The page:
Recent Posts

TechShop: Where Pittsburgh Creates

Pittsburgh has a hidden gem of a workshop in Bakery Square

TechShop is Pittsburgh's open-source workshop Photo by Leah Blasko for TPOP

TechShop is Pittsburgh’s open-source workshop
Photo by Leah Blasko for TPOP

When you step in the front door of TechShop in Pittsburgh a dozen things draw your eyes at once. From the little carved stump holding pens bearing the sign ?I ?m someone ?s project, don ?t draw on me ? to a personalized Pittsburgh Penguins jersey it seems there ?s something new around every corner. Take a step through the glass doors and you ?ve entered a Willy Wonka-esque land of innovation, only instead of tasty treats you ?re opening the doors to the world of technology. The steel mills may have left Pittsburgh, but the spirit of innovation has not and this innovation has found a new home over the last few years in Bakery Square.

The city of Pittsburgh has become the epicenter of old meets new. From the repurposing of old mills into robotics labs to Google taking up residence in the former Nabisco factory, no one has done Rust Belt revival quite like the 412 has been doing it since the early-2000 ?s. Now TechShop, the city ?s newest lab for innovation, is taking a little bit of everything this town has built itself on, throwing it together, and offering a new kind of workshop and community space.

Les Gies, senior accounts director of TechShop in Pittsburgh, believes in the TechShop vision and it shows when he takes visitors and potential new members around the communal studios. From explaining how almost every piece of equipment works to how they use the shop to help the community, he ?s in love with what the shop brings. That ?s part of what makes this place so special, everyone involved believes in it wholeheartedly and it ?s hard not to.

As the company ?s seventh location, the Pittsburgh Techshop was made possible thanks to a partnership between the Veterans Affairs office and the Defense Advanced Research Projects Agency for veterans. This program provided 2,000 veterans annually with access to the shops via membership and $350 in training credits to help teach these veterans new skills.

Nowadays, TechShop serves thousands of locals. From helping students who are involved in after-school and summer camps to teaching trades like blacksmithing, they ?re at the center of the new wave of industry in Pittsburgh. Classes aren ?t necessary, but help a great deal. Any adult can sign up and use the equipment once they sign a waiver. Each class ranges from two to four hours and includes making something to take home. Class at TechShop doesn ?t mean a lecture on using complex equipment; it ?s comprehensive and hands-on instruction that really creates a foundation for what is being covered.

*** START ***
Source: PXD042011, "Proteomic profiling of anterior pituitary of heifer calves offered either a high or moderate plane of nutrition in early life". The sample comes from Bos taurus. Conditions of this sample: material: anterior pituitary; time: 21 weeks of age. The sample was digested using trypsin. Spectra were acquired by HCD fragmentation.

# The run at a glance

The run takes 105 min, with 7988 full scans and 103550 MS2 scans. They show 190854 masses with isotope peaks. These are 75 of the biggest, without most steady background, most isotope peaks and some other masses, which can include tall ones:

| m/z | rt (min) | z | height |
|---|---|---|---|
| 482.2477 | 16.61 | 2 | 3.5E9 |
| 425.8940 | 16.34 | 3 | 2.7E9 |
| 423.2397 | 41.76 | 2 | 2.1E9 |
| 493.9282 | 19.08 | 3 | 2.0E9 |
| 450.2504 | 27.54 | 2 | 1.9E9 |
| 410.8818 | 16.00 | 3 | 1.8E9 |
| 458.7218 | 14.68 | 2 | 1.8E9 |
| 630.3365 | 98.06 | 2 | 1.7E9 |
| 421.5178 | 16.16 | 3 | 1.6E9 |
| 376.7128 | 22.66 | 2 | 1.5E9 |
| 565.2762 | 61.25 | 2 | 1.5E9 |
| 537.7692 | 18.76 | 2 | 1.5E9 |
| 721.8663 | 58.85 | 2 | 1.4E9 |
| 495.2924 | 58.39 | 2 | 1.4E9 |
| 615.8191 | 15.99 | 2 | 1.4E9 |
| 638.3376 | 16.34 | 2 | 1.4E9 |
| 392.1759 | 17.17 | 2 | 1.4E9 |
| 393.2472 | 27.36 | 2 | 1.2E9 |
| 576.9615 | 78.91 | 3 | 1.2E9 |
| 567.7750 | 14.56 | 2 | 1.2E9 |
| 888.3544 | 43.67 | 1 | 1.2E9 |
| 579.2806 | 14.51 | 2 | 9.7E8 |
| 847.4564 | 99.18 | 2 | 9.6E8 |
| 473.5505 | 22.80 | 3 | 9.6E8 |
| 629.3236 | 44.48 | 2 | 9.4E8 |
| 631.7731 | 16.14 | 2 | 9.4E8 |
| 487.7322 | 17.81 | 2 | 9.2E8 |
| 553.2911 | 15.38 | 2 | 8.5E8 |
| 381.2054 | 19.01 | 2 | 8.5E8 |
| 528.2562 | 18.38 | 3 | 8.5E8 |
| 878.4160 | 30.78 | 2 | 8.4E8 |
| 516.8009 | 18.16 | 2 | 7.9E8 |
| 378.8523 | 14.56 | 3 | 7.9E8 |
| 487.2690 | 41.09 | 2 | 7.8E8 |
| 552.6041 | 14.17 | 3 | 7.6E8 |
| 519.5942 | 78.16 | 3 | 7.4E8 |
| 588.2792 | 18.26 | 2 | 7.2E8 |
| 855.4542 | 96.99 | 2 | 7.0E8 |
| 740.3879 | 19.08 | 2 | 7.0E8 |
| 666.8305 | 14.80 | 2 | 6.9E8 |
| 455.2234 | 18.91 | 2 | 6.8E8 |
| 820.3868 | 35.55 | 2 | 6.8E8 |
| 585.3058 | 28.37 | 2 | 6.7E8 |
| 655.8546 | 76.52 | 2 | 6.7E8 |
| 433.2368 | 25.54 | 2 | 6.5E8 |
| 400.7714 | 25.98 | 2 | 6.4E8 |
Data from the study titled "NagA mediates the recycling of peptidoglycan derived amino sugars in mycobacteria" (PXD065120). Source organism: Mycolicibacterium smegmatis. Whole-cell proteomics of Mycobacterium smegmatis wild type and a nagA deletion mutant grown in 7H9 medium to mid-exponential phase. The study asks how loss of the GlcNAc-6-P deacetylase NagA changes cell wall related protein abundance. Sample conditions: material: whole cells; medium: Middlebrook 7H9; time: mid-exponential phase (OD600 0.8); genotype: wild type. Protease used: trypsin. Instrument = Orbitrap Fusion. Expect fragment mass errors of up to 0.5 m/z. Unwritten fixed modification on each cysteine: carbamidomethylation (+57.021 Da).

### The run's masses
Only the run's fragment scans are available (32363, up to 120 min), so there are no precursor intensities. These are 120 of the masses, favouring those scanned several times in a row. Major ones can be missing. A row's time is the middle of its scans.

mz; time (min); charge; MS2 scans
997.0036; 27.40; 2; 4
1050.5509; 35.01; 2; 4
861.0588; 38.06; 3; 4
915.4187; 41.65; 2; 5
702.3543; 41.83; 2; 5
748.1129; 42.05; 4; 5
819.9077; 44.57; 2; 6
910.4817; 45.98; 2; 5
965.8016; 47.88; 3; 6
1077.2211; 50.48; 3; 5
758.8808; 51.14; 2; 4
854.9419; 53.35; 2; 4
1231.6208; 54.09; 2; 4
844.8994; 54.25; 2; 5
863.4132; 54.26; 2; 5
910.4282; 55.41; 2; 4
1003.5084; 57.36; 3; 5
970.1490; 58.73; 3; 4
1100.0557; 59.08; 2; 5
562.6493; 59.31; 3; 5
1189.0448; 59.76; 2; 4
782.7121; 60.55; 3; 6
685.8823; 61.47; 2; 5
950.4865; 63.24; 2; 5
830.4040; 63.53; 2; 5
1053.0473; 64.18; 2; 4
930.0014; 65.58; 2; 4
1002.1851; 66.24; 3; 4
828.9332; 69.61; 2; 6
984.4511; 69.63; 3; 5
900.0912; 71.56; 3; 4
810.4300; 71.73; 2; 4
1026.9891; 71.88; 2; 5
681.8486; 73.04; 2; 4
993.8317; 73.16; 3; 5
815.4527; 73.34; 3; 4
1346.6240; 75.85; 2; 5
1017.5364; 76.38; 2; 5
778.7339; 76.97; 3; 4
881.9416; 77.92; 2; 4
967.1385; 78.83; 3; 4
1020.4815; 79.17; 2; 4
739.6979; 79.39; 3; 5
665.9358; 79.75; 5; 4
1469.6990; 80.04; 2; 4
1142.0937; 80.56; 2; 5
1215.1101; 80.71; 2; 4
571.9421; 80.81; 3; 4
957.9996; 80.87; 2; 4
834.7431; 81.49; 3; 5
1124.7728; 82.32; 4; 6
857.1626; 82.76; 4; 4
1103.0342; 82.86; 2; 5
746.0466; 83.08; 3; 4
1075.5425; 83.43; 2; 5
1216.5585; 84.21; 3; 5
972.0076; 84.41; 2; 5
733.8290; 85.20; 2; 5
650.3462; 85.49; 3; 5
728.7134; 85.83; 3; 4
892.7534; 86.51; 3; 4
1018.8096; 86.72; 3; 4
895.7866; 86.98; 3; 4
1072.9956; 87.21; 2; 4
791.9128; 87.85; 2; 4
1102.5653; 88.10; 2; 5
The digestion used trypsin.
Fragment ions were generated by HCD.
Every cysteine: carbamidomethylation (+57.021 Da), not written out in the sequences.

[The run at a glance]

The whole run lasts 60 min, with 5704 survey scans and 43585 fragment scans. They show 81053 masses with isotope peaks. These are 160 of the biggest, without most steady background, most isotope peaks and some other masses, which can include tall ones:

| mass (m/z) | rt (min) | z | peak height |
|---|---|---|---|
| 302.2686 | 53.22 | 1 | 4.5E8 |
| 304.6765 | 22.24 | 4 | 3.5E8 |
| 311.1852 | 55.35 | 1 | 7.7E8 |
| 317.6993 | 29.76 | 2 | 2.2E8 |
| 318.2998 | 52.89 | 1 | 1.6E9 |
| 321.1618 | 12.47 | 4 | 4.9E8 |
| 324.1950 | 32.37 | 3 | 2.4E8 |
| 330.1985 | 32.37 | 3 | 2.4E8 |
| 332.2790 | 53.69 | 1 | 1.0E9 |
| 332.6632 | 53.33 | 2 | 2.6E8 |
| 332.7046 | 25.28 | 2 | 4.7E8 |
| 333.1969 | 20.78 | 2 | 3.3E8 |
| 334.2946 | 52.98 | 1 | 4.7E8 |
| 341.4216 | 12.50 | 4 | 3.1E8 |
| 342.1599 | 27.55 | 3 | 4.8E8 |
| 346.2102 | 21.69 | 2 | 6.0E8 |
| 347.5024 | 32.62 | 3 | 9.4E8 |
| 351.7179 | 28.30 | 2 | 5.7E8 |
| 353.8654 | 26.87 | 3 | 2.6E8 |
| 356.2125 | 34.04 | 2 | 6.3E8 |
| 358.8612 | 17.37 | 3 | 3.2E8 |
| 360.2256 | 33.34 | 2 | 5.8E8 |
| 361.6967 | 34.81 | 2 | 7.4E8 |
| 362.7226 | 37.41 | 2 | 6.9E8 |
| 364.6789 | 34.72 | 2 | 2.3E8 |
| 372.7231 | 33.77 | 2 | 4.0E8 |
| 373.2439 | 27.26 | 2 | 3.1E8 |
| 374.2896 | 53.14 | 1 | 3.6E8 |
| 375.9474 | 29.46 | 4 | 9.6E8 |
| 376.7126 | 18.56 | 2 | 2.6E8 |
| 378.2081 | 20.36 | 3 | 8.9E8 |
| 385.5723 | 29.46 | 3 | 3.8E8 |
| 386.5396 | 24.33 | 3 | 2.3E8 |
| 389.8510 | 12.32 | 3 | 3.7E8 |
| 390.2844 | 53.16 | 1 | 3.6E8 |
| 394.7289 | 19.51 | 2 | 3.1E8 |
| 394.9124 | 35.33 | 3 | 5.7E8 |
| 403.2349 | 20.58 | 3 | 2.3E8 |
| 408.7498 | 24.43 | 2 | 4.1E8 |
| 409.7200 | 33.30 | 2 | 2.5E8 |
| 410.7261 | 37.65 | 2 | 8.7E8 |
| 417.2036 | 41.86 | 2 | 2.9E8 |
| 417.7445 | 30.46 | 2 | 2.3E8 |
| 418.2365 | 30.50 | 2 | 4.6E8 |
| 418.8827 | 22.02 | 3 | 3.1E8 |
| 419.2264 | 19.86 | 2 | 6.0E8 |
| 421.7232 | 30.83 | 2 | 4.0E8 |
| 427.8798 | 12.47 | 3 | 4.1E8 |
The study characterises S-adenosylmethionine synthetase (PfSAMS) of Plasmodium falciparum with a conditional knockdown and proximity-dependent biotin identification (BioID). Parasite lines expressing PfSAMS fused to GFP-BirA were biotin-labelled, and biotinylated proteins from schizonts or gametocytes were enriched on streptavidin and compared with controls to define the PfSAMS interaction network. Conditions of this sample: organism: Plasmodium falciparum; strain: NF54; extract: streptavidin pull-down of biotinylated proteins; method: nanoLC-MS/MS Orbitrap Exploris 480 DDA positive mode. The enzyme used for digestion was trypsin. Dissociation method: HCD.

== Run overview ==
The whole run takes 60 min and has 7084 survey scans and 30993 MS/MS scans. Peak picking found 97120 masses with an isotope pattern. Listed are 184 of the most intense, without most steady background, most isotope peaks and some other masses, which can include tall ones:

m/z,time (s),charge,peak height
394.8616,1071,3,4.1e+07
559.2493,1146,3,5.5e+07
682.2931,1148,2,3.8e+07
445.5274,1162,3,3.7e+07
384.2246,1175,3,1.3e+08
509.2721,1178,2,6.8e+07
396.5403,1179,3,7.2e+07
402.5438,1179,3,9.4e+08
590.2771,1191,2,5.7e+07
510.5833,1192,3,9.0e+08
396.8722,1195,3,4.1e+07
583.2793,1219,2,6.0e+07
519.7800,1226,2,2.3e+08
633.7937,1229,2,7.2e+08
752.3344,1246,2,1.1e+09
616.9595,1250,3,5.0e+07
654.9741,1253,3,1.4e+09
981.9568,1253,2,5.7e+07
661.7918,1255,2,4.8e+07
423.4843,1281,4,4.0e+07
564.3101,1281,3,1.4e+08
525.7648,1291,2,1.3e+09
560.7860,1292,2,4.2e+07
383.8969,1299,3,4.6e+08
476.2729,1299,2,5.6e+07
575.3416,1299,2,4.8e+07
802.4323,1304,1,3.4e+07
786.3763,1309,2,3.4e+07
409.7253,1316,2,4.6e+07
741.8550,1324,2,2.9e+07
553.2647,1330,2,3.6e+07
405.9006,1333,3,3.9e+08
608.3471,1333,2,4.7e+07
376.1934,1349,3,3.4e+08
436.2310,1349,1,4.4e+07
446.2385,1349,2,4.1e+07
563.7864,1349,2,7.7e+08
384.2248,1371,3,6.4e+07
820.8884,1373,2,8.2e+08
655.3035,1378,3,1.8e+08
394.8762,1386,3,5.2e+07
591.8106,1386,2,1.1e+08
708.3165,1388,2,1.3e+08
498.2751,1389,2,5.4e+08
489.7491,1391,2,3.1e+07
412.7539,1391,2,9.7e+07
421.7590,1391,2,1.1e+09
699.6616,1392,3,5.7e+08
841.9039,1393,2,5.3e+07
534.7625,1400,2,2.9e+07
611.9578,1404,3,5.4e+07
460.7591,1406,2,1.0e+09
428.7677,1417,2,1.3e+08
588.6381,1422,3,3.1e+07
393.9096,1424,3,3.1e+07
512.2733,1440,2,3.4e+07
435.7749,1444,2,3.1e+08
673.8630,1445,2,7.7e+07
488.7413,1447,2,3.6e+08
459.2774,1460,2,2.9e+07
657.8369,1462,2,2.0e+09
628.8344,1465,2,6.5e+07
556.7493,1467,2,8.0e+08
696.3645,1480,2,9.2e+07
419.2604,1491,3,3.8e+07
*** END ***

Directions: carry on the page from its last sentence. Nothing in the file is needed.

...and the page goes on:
Learning new skills in class isn ?t the end though. Sure, knowing how to use and having access to 3-D printers and design technology brings people into the 21st century, but the ability to work in a community is a huge part of the TechShop mission. Here, groups of people can be seen watching the laser printer slice pieces of cardboard and working together on a project. Every class, workshop, or experience is shared. This isn ?t holing up in some dark basement on your own hoping you make something good. This is working with others to know you ?ve made something great.

There ?s a wall between the assembly tables and the woodshop crammed full of boxes overflowing with circuit boards and wires. Embodying the spirit of one man ?s trash is another man ?s treasure, this area is a free-for-all. If you don ?t need it, you put it in there and the person who does can have it. It ?s a great way to share resources with others. Even the floor plan of the 16,000 square foot workshop invites its community to share. While different rooms serve different purposes, like the woodshop and the textiles station, each area is open in its design allowing for others to see what ?s being made. This isn ?t a place to squirrel away secrets but to open yourself to constructive criticism and become better for it.

Photo by Leah Blasko for TPOP

Photo by Leah Blasko for TPOP

And that ?s still not all. TechShop is also a prototyping lab. This means that a company just starting out can use the facilities to make their own prototypes. From cardboard models to computer software, it ?s all there. In fact, well-known company Square, the credit card swiping system for smart phones and tablets, did all its prototyping in a TechShop studio. One of the things that makes Pittsburgh such a perfect fit for TechShop is the amount of start-ups in the area.

The number of things Techshop is and brings to Pittsburgh are innumerable. From space to create, a way for teens to try something new, and an open environment to all wanting to create. Giles says he’s had people tell him, “I’ve sold all my tools [I] don’t need them anymore, [you] have everything here.” For those wanting to create or collaborate in just about any way possible, those people are 100% right.

Looking for a fun office outing? Try a workshop at TechShop. From using the laser cutter to designing beer mugs to making chocolate molds, TechShop hosts many different office growth opportunities.

Leah is a hockey and city life contributor to The Point of Pittsburgh. She is a 2013 graduate from the John Curley Center for Sports Journalism at Penn State University.